Okay, here at last we get a typical "star" entrance. The movie star leads ring the bell at a bar/hotel and wait. We get a shot of a door -- why is no one there? -- and Glynis Johns pops through with manic energy, her face lighting up when she sees it's a whole family (there's mostly only working men in this remote town). The scene only lasts for a minute but Glynis never stops talking, rarely pausing to let her new guests even answer her questions. If The Sundowners had been a dull movie she could have still snagged a nomination, a la Cold Mountain, merely for livening things up. But since the movie is already lively, she's more like additional comic relief. She gets full closeups immediately, too, so the filmmaking team wants you to take note -- "LOOK, IT'S THE DELIGHTFUL GLYNIS JOHNS."


....Oh and Clara. Clara Dawes, our overseer.

Exactly 44 minutes in... Mary Ure in Sons and Lovers
The screenplay warns us that Clara Dawes wil be important since we hear her name four or five times directly before meeting her, and it's usually spoken with some insinuation because the "Mrs" and "Miss" which precedes it keeps changing -- so we know before meeting her that she's either married or divorced or somewhere inbetween. Our protagonist Paul (Dean Stockwell) is touring the facilities at his new job and being introduced to the staff, which ends with her. The film cuts from a longshot to this medium three-shot, further emphasizing her importance, and then she moves to the foreground. Despite the edit and the dialogue the scene starts off rather non-chalantly but every few seconds it takes it up a notch. The dialogue shifts to pointed and tetchy -- she's a feminist and suffragette and the male manager obviously dislikes her. If we doubted she was important to the film (we didn't), director Jack Cardiff, dispels all 'expendable character' doubts. Her introduction ends with a silent and intense zoom-in closeups, his & hers, which the movie hasn't been deploying up until then. We're meant to be curious and to understand that Paul is instantly fascinated.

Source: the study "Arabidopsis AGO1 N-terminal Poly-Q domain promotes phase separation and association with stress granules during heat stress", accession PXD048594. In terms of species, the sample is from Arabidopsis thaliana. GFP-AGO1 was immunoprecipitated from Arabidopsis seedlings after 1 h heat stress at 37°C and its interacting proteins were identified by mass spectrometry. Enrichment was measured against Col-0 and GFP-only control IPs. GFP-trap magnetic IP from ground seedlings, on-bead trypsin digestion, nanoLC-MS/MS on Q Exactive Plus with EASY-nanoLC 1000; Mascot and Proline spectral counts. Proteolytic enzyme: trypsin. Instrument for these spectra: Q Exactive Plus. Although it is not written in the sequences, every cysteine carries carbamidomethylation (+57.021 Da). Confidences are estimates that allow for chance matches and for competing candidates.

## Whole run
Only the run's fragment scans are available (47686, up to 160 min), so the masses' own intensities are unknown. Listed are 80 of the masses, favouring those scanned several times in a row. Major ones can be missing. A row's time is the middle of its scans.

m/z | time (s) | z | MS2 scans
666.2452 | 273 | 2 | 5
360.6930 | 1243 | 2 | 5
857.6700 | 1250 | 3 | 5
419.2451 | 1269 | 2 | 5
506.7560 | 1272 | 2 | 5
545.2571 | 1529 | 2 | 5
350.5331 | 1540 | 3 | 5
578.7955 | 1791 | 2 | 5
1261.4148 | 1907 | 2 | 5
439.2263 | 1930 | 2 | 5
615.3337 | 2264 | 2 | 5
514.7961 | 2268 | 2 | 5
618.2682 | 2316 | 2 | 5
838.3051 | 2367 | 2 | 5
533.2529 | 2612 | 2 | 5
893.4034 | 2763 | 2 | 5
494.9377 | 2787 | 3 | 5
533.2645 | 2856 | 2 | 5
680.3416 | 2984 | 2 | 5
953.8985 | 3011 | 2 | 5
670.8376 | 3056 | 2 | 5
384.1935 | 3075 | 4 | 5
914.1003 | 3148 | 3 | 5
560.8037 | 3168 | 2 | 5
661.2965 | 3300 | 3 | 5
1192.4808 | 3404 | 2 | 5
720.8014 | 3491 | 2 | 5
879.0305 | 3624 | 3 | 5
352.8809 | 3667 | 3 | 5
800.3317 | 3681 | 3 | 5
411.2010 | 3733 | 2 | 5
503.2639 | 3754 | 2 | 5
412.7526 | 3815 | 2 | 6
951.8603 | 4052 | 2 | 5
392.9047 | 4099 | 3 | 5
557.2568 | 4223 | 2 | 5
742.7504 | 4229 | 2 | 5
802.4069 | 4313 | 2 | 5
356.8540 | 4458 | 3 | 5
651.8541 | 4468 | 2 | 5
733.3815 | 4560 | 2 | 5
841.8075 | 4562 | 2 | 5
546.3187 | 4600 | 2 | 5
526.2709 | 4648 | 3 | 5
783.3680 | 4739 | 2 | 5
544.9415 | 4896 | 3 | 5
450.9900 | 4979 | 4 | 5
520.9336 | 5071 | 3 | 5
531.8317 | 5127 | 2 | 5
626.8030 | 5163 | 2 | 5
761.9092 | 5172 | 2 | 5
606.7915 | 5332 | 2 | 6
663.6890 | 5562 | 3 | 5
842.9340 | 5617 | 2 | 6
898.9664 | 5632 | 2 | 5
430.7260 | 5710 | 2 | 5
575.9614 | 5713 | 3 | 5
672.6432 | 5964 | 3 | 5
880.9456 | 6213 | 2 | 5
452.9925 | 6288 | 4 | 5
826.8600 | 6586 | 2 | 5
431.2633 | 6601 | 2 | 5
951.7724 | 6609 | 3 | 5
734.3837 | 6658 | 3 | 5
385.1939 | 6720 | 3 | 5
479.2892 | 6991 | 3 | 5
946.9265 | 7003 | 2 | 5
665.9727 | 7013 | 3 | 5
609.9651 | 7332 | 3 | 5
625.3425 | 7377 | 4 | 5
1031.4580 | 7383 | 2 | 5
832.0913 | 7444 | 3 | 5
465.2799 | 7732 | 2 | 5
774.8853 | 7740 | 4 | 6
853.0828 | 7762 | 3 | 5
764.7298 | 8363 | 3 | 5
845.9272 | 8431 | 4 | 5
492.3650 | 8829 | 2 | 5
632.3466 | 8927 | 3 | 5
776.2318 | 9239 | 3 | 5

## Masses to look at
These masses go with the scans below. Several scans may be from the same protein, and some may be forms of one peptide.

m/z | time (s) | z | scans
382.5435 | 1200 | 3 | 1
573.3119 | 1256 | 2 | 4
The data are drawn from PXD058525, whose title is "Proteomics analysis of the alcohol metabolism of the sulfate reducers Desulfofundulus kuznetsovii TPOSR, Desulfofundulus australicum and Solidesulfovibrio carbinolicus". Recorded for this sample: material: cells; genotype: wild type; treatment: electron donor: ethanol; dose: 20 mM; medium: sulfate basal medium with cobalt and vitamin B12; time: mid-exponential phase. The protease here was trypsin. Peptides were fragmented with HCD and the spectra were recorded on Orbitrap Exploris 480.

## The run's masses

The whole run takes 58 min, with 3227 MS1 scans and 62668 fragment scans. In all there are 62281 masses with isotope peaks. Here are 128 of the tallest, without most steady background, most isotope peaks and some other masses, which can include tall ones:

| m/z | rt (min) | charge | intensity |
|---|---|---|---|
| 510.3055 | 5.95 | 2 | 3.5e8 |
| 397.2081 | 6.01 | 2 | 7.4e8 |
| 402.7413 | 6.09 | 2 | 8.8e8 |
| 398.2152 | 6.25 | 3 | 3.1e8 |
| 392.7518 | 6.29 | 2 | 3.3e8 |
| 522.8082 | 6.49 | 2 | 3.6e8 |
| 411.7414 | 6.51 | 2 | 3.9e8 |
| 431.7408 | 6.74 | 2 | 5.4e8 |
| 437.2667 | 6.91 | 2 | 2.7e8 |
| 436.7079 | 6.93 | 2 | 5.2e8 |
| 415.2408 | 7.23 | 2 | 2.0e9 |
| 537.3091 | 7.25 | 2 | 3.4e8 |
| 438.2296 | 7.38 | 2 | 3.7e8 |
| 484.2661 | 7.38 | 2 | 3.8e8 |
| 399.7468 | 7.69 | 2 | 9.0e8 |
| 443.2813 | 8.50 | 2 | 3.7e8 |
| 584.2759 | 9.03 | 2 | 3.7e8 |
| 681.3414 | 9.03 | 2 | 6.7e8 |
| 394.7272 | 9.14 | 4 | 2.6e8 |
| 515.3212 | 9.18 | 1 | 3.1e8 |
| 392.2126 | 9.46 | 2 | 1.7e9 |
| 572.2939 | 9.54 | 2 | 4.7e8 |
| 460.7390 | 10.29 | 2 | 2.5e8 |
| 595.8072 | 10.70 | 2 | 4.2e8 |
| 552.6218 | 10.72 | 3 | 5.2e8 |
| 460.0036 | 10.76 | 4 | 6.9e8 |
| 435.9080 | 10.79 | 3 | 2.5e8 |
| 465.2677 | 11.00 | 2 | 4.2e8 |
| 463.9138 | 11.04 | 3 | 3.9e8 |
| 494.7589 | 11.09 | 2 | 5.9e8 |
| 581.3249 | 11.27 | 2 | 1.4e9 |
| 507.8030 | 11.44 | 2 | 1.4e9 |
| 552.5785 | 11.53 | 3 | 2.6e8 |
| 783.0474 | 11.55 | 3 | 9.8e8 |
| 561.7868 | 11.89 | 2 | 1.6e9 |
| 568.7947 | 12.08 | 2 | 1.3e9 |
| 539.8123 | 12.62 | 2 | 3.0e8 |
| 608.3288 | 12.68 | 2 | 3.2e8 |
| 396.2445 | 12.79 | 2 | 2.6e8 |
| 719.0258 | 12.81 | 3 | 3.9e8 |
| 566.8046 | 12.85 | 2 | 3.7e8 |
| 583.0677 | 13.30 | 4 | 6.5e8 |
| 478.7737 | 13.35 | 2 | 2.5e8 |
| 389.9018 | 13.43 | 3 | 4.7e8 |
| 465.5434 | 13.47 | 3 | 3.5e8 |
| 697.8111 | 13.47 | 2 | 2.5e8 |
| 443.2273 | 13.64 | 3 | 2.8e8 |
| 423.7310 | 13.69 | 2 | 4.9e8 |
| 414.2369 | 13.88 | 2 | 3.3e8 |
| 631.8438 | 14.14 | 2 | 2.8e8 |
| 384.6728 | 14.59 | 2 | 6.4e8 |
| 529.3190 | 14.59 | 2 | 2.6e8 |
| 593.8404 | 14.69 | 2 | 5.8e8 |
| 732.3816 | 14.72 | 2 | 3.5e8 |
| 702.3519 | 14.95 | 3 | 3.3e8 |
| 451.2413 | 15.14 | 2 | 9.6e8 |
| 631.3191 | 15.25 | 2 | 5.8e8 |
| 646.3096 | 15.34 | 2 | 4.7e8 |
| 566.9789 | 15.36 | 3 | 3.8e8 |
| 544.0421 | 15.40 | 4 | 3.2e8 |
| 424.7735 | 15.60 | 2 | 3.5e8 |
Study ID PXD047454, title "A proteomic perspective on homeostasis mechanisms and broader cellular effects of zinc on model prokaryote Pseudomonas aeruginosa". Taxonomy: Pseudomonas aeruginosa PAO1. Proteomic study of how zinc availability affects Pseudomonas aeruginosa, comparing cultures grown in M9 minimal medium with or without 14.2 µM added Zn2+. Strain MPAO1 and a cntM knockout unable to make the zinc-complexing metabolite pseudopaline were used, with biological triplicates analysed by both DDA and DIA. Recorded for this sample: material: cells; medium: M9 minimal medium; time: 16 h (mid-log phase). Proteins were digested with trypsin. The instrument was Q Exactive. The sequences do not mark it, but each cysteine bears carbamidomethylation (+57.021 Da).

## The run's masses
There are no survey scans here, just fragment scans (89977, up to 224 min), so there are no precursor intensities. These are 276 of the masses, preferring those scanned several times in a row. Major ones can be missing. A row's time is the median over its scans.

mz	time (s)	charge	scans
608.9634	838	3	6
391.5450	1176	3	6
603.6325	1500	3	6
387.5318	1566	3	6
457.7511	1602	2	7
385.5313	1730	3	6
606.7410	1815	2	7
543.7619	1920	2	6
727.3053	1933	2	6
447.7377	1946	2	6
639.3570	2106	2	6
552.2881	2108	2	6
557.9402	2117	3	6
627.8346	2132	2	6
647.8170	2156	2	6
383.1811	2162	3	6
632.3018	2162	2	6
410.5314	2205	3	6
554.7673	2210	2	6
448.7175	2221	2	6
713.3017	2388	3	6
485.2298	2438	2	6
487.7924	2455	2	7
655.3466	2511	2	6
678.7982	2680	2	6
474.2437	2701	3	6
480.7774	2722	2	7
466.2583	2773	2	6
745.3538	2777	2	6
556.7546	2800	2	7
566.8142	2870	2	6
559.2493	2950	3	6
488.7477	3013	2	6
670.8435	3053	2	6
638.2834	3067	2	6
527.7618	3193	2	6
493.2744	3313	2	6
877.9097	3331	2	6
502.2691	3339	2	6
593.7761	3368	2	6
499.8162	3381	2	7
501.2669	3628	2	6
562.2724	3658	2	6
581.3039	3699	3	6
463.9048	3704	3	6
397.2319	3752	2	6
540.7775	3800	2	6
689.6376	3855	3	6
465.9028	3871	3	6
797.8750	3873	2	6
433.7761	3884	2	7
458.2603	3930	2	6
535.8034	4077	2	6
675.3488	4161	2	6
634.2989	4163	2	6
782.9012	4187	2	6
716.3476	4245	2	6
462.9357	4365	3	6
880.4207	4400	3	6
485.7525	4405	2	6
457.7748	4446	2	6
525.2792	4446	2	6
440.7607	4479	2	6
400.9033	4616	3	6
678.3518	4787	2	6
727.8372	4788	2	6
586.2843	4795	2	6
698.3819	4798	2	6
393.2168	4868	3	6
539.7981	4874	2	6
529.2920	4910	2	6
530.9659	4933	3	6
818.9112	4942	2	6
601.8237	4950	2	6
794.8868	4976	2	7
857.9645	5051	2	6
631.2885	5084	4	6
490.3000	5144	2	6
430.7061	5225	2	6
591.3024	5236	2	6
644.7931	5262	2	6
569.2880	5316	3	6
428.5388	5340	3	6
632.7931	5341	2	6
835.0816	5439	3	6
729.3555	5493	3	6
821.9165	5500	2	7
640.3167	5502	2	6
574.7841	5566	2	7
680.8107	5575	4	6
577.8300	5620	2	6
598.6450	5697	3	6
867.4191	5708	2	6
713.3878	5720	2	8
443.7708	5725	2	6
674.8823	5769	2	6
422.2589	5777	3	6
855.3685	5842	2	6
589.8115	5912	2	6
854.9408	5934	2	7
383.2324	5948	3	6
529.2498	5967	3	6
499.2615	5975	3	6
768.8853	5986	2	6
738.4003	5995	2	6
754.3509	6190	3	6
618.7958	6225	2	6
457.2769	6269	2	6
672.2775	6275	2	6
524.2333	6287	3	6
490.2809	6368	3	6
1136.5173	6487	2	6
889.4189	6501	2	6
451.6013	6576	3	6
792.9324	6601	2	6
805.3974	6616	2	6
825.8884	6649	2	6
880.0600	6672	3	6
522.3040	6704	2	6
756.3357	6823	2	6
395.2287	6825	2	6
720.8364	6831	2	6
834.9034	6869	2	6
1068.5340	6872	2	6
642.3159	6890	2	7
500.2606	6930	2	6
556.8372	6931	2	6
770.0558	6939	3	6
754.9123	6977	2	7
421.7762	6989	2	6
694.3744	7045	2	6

Keep reading, honey.

One hour and 15 minutes in... Shirley Jones in Elmer Gantry